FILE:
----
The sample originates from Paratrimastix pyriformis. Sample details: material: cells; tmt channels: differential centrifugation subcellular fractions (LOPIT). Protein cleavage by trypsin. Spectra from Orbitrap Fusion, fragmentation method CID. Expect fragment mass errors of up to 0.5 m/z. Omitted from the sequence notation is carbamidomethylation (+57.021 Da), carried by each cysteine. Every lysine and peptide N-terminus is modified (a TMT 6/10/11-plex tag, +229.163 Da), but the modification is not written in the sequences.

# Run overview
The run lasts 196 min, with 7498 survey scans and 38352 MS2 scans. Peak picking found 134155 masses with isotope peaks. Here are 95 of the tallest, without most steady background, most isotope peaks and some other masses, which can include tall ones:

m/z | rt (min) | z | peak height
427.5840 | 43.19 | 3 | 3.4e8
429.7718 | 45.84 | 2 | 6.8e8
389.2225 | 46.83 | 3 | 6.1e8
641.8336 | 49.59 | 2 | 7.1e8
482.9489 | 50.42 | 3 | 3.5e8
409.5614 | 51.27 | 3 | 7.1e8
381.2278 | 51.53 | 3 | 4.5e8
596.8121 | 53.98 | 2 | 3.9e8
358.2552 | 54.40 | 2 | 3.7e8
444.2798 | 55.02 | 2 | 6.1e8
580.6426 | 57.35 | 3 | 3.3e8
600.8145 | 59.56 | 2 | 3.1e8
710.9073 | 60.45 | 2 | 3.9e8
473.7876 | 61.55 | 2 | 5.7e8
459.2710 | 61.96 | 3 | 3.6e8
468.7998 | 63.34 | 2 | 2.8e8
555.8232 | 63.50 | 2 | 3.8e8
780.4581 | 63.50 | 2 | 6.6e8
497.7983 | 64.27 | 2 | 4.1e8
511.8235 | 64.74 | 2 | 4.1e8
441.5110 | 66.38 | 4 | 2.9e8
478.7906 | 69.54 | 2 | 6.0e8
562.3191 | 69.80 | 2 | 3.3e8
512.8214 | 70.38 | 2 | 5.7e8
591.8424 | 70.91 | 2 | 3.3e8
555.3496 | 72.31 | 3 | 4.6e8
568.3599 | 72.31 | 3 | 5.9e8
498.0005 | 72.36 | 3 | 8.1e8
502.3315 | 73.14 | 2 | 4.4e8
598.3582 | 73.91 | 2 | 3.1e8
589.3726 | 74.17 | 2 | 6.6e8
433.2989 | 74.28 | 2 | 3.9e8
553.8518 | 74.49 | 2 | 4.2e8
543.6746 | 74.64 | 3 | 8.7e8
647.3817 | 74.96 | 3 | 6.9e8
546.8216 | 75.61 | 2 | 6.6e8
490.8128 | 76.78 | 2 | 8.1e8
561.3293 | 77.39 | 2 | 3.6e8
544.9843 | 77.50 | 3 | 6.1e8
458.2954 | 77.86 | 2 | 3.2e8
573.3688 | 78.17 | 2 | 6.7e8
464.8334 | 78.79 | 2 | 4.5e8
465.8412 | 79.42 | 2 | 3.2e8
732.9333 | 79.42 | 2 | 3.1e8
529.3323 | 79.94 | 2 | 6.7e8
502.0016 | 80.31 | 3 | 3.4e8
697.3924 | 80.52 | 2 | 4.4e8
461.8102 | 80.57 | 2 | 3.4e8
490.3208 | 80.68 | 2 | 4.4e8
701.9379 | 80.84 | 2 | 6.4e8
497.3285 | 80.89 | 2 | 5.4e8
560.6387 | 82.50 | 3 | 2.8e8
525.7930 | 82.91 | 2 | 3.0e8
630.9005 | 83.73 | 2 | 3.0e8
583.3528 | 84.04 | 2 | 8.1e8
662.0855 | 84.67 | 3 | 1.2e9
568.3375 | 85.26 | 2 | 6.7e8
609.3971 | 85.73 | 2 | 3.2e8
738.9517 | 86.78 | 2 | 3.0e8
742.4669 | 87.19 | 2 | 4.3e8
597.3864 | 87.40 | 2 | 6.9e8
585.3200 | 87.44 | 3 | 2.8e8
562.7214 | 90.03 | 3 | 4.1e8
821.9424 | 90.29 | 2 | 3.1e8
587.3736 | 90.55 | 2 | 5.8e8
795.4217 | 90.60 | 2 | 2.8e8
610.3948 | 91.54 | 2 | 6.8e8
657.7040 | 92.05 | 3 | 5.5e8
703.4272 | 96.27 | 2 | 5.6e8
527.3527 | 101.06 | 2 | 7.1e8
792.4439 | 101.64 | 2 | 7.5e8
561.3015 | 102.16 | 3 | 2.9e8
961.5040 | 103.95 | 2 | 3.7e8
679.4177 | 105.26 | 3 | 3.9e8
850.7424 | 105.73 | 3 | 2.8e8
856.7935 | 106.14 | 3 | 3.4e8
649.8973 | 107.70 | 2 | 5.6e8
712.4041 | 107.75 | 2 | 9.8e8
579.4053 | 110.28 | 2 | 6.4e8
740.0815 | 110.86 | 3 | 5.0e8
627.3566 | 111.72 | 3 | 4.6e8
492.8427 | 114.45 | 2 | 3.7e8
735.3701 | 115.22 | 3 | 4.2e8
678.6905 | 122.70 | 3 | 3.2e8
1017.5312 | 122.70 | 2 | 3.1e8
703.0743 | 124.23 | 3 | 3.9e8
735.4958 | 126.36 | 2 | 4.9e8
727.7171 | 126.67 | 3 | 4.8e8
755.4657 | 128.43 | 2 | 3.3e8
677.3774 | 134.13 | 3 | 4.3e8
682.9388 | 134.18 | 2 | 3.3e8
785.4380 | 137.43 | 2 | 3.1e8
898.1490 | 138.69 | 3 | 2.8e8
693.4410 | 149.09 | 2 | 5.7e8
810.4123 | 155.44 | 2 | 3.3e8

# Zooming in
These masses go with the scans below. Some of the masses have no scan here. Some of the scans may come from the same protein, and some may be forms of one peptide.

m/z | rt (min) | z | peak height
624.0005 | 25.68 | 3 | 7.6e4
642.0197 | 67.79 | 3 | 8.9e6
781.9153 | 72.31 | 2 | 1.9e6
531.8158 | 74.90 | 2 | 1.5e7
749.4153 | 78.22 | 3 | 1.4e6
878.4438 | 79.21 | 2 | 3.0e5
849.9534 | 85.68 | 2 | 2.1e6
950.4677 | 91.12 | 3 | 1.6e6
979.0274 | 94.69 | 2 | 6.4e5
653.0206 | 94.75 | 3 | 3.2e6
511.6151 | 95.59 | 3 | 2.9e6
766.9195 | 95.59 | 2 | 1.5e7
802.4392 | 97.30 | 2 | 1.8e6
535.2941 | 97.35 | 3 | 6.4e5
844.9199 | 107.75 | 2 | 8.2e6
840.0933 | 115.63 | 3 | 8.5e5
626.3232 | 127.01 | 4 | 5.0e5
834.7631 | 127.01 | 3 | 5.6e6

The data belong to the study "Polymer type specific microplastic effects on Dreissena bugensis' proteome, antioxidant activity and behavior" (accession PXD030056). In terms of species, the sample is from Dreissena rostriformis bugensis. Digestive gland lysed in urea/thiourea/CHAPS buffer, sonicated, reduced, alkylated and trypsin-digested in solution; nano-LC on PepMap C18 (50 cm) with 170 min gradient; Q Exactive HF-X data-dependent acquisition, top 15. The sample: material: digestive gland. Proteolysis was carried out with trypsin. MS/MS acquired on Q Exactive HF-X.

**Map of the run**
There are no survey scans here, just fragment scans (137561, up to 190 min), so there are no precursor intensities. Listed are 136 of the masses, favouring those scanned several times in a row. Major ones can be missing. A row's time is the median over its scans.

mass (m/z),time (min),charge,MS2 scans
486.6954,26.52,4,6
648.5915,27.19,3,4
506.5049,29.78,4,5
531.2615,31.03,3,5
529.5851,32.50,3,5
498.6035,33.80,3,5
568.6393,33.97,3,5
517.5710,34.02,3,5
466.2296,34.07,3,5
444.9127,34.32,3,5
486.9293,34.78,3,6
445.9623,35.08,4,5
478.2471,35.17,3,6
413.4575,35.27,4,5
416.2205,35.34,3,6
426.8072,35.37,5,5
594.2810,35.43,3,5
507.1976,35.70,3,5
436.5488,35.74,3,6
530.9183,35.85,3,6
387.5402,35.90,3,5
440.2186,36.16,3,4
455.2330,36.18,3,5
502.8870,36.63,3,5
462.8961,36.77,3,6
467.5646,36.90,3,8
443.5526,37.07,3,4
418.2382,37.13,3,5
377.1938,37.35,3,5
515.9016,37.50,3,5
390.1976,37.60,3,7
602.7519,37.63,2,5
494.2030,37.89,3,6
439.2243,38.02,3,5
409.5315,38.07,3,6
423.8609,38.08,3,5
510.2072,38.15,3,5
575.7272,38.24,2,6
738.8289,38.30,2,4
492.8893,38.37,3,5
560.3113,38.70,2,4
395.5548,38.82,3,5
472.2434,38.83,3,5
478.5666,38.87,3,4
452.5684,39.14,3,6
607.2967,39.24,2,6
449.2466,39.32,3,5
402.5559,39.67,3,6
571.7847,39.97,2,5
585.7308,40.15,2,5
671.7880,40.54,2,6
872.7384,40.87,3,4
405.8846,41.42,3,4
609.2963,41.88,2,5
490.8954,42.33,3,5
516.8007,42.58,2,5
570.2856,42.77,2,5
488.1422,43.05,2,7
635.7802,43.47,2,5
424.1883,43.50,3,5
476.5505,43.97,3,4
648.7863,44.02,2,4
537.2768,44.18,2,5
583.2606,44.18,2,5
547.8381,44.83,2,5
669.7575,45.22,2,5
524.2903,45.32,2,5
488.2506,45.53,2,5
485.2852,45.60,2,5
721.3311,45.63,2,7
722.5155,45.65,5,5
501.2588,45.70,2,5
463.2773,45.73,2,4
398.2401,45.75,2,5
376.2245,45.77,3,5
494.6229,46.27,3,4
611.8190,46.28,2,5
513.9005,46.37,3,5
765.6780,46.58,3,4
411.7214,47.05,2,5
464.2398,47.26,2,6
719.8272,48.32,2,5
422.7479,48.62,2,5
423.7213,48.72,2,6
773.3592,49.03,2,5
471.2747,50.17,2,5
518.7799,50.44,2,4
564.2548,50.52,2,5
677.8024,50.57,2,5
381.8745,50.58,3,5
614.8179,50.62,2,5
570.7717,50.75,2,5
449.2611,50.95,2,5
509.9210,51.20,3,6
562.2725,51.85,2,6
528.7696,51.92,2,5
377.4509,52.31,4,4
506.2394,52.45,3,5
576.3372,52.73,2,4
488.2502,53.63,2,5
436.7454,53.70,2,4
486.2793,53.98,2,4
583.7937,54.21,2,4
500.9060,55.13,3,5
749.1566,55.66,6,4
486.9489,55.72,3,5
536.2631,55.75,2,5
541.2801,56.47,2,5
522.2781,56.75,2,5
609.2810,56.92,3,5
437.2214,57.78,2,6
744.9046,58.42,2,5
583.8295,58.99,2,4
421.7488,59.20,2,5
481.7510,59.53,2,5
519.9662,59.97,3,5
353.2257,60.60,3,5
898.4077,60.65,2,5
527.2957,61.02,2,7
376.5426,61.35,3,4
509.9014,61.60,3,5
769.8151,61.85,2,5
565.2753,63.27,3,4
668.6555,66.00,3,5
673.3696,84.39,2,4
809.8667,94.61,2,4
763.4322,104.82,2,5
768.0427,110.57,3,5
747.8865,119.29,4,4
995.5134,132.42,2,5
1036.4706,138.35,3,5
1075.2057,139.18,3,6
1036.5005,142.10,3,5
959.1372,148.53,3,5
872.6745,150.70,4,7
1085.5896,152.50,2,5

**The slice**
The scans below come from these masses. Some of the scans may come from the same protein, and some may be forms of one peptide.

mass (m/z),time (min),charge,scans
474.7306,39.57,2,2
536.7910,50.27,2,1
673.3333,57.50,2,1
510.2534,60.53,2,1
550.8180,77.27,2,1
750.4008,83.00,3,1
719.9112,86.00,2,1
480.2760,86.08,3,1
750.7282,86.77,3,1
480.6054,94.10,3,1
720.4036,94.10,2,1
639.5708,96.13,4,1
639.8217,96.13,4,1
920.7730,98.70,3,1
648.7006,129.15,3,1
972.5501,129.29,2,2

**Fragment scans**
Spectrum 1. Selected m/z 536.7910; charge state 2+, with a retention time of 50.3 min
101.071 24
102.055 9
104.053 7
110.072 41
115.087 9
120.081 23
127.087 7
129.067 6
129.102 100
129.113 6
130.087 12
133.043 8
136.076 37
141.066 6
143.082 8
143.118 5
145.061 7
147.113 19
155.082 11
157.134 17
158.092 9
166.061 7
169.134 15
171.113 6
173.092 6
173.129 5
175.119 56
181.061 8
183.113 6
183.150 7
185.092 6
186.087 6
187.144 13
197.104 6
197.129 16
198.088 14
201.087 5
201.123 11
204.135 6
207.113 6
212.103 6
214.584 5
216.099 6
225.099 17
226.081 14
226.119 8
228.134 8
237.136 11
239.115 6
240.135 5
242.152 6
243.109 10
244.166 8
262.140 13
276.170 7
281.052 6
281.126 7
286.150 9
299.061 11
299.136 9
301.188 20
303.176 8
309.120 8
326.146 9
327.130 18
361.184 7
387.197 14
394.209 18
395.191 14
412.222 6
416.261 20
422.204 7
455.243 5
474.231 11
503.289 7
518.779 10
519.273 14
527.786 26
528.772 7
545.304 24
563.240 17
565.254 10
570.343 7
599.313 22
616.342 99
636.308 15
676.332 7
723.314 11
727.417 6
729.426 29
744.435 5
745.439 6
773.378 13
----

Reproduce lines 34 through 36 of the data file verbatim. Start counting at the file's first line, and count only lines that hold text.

598.3582 | 73.91 | 2 | 3.1e8
589.3726 | 74.17 | 2 | 6.6e8
433.2989 | 74.28 | 2 | 3.9e8